By Julian Hattem - 09/19/13 05:45 PM EDT
A group of congressional Democrats want clearer labels on the foods stocking the shelves in the nation’s grocery stores.
On Tuesday, Sen. Richard BlumenthalRichard BlumenthalObama defeat is Schumer victory Overnight Cybersecurity: FBI probes possible hack of Dems' phones | Trump's '400-pound hacker' | Pressure builds on Yahoo | Poll trolls run wild Dems slam Yahoo CEO over delay in acknowledging hack MORE (D-Conn.), and Reps. Rosa DeLauro (D-Conn.) and Frank Pallone Jr. (D-N.J.) unveiled legislation calling for the Obama administration to issue sweeping new regulations for labels on food packages.
“This is all about consumer choices, basically how consumers can make healthy choices and educated choices about what they buy and what they ultimately eat,” Pallone said.
The Food Labeling Modernization Act would call for the Food and Drug Administration to create a single labeling system for all food products, require companies to declare the percent daily values for calories and sugar in their foods and make sure that packages containing foods “reasonably consumed on a single occasion” are described as containing one serving size.
The bill would also set definitions for terms like “healthy,” “natural” and “made with whole grains,” which lawmakers and public interest groups have said are currently virtually meaningless. That would ensure that food companies could only apply such terms when they are warranted, not simply as a marketing technique.
Those provisions “make these labels more reliable because they make them more truthful and accurate, and they make the labels easier to understand, more accessible, more comprehensive,” said Blumenthal.
The lawmakers said that the provision would help consumers choose healthy foods, which could reduce obesity rates and end up taking a bite out of healthcare costs.
“Truthful labeling provisions can help prevent disease and they can also save money in the long-term,” Blumenthal added. “Preventive healthcare is the most cost-effective.”
Food industry groups were skeptical that the legislation would clear things up for shoppers.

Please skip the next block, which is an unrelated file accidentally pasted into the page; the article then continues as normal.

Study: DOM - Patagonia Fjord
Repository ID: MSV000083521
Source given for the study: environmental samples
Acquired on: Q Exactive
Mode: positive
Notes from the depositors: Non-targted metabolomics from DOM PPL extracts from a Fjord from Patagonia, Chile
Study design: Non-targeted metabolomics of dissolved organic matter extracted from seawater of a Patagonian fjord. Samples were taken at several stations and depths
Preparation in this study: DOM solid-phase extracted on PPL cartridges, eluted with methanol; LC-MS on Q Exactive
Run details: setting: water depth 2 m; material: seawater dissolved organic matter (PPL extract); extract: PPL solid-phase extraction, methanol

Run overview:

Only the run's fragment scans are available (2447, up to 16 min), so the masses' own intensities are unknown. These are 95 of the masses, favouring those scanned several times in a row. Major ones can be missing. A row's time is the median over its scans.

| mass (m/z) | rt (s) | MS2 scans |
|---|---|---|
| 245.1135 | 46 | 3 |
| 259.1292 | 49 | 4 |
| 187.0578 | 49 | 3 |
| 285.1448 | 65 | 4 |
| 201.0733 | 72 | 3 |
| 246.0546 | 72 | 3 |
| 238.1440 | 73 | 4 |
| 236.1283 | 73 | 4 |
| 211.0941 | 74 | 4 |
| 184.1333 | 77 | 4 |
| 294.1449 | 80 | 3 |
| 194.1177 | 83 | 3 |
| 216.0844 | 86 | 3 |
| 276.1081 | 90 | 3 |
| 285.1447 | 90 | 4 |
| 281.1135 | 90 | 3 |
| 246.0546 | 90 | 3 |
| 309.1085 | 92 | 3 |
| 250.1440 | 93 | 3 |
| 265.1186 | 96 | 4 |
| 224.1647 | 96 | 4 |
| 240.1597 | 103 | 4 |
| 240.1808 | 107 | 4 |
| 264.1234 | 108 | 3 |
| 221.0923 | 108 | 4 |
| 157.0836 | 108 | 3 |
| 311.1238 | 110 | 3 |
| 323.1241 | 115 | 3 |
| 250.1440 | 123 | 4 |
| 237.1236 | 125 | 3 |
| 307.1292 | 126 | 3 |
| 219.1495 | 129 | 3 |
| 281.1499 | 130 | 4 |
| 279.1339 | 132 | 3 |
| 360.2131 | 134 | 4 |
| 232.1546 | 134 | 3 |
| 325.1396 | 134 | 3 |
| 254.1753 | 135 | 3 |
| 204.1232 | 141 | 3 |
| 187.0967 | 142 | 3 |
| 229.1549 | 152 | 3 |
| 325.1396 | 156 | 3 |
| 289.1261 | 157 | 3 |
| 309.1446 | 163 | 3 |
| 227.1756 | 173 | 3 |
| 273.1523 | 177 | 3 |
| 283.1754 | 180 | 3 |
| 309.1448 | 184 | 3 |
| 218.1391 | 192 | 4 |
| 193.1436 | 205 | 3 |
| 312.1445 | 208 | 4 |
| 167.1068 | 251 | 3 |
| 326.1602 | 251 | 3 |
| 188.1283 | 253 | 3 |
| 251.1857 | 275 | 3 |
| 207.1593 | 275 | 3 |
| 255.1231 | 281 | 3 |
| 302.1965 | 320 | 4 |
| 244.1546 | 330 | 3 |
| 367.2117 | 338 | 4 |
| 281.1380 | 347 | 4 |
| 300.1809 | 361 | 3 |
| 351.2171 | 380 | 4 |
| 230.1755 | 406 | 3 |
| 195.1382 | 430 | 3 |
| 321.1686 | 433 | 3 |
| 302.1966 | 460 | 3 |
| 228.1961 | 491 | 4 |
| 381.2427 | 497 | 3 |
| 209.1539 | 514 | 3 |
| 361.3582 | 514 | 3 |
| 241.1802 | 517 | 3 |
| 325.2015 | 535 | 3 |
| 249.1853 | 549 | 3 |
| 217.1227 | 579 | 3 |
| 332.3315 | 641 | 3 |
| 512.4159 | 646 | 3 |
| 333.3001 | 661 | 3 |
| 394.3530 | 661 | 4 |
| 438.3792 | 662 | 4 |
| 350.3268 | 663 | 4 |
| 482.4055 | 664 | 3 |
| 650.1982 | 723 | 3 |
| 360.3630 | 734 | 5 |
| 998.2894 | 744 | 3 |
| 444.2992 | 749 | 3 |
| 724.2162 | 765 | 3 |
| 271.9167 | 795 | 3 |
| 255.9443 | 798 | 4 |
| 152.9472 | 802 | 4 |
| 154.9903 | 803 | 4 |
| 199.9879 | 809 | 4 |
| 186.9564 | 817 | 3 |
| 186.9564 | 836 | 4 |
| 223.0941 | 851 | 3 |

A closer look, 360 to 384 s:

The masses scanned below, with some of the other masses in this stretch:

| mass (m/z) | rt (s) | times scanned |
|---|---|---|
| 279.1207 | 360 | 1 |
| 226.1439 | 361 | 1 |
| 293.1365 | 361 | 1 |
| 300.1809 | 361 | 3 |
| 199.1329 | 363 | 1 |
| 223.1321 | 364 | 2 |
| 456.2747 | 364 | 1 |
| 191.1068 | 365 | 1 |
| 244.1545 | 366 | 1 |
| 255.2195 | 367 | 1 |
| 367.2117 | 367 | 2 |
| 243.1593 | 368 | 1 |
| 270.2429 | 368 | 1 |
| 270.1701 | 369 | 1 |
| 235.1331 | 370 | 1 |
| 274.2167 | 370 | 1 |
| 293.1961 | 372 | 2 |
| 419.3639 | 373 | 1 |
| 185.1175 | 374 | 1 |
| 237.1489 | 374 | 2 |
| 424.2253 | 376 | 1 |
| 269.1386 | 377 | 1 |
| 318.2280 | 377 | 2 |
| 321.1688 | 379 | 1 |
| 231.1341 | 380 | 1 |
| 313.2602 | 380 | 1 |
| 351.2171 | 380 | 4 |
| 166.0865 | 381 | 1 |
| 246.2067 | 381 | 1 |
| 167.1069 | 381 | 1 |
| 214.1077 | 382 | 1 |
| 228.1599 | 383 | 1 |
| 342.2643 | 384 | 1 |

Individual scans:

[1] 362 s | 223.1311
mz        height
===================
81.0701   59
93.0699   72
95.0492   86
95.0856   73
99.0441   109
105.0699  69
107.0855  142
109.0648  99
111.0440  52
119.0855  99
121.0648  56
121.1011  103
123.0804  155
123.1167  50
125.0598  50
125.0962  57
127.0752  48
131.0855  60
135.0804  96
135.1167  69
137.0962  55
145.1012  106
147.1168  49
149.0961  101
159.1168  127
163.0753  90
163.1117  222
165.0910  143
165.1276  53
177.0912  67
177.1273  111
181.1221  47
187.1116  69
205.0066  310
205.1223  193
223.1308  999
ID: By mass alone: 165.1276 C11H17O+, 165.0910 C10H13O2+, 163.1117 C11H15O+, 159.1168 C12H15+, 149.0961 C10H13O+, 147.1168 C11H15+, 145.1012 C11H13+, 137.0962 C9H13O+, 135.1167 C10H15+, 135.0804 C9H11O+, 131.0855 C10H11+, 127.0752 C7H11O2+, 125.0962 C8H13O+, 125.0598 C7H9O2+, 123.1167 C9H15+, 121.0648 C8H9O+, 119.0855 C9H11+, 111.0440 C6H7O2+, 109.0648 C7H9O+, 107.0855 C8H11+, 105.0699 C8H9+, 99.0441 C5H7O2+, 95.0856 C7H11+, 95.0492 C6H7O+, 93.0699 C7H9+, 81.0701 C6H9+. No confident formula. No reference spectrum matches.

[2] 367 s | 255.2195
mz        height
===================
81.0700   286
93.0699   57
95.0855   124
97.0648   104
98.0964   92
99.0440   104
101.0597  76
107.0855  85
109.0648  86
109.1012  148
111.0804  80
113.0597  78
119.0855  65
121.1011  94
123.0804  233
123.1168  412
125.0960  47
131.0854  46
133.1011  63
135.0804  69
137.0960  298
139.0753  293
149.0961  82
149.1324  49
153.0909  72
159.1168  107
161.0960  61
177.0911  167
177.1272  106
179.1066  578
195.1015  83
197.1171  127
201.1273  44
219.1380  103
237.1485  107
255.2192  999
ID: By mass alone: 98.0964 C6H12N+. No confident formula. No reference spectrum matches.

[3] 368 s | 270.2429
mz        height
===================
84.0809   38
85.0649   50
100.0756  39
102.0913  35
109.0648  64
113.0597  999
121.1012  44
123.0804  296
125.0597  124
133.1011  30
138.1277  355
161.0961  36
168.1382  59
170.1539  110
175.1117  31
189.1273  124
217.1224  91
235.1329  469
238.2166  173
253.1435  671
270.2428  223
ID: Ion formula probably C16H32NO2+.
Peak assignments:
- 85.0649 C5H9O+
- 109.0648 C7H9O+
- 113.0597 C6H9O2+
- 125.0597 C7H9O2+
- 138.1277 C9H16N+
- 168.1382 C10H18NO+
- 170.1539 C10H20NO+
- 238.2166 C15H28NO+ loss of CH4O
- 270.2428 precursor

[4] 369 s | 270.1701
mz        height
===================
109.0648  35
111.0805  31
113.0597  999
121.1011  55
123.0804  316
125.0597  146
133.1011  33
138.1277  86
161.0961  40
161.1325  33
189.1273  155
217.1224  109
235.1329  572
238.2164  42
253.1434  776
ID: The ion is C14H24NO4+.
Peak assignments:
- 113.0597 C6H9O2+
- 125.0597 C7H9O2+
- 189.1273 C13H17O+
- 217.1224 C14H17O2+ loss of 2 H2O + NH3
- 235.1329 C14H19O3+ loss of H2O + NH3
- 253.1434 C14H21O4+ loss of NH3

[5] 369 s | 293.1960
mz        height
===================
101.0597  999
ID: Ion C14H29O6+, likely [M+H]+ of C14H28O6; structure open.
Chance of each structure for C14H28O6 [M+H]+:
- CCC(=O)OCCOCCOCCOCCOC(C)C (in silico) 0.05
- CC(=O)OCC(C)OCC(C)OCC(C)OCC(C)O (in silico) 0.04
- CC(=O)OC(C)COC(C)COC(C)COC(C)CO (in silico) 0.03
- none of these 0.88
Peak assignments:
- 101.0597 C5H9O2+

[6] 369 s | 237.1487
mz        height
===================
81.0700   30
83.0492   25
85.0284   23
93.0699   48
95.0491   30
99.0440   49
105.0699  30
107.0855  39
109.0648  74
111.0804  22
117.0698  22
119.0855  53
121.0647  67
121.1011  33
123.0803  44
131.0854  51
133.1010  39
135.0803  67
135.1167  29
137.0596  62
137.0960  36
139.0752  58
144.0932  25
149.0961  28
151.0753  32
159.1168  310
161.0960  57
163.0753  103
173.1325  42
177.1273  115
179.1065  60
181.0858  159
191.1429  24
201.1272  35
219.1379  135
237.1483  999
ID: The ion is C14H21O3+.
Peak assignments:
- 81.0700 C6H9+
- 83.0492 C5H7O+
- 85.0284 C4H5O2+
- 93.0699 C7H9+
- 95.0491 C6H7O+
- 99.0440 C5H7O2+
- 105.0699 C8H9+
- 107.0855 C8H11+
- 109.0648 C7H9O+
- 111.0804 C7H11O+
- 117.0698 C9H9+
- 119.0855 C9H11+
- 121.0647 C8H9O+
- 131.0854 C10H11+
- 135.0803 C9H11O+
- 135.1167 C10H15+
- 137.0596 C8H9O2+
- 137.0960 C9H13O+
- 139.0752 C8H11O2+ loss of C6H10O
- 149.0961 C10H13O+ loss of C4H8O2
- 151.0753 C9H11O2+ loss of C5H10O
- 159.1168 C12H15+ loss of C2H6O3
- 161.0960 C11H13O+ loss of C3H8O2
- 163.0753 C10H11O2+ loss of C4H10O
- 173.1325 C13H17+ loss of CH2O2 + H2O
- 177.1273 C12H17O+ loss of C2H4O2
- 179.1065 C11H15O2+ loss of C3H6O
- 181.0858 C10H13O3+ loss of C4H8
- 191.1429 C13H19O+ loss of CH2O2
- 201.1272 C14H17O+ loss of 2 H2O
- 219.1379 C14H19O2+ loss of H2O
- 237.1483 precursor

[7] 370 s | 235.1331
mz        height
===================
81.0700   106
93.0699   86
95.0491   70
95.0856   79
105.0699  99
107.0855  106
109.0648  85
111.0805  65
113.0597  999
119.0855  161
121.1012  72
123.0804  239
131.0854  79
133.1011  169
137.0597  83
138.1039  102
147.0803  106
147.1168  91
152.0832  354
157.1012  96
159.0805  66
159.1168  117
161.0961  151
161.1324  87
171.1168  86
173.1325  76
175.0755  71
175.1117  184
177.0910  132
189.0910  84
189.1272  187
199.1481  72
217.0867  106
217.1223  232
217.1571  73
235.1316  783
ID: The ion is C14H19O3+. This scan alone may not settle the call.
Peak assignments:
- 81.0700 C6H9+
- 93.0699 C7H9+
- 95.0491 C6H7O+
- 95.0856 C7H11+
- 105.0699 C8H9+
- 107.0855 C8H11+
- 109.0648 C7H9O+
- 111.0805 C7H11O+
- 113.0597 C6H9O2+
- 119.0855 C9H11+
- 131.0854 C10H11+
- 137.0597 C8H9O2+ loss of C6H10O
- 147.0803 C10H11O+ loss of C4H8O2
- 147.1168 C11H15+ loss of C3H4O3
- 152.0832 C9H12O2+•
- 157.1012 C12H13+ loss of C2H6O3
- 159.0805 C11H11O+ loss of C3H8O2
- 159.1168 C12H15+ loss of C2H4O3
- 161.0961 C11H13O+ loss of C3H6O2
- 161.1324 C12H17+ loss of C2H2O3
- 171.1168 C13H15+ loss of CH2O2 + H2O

“Based on our preliminary analysis of this legislation, we are very concerned that it could have serious unintended consequences on a variety of products and will only serve to confuse consumers,” Brian Kennedy, a spokesman with the Grocery Manufacturers Association (GMA), told The Hill in an email.
“GMA agrees with and supports federal laws requiring food labels to be truthful and non-misleading,” he added, though noted that the current regulatory system was “robust.”
Lawmakers described the bill as part of a broader effort to get companies to tell consumers more about the food they are buying.
Later this year, the FDA will issue requirements for chain restaurants and vending machine operators that will force them to post the number of calories in the various foods they sell. Under the rule, restaurants with 20 or more locations would have to post the calorie information on their menus.
The measure was a controversial provision of the Affordable Care Act, and has been fought vigorously by food companies that say it would saddle them with unnecessary and expensive requirements. This year, health organizations, grocery store groups and fast food companies including Dunkin Donuts, Pizza Hut and Starbucks have spent millions of dollars to influence the FDA’s rule writing.
DeLauro said that the food labeling law would be the “next crucial step.”
“It is always better to make it simpler to make a healthy choice,” she said. “Transparency, improving labeling, will help consumers to do just that.”
-- This story was updated with additional information at 4:19 p.m.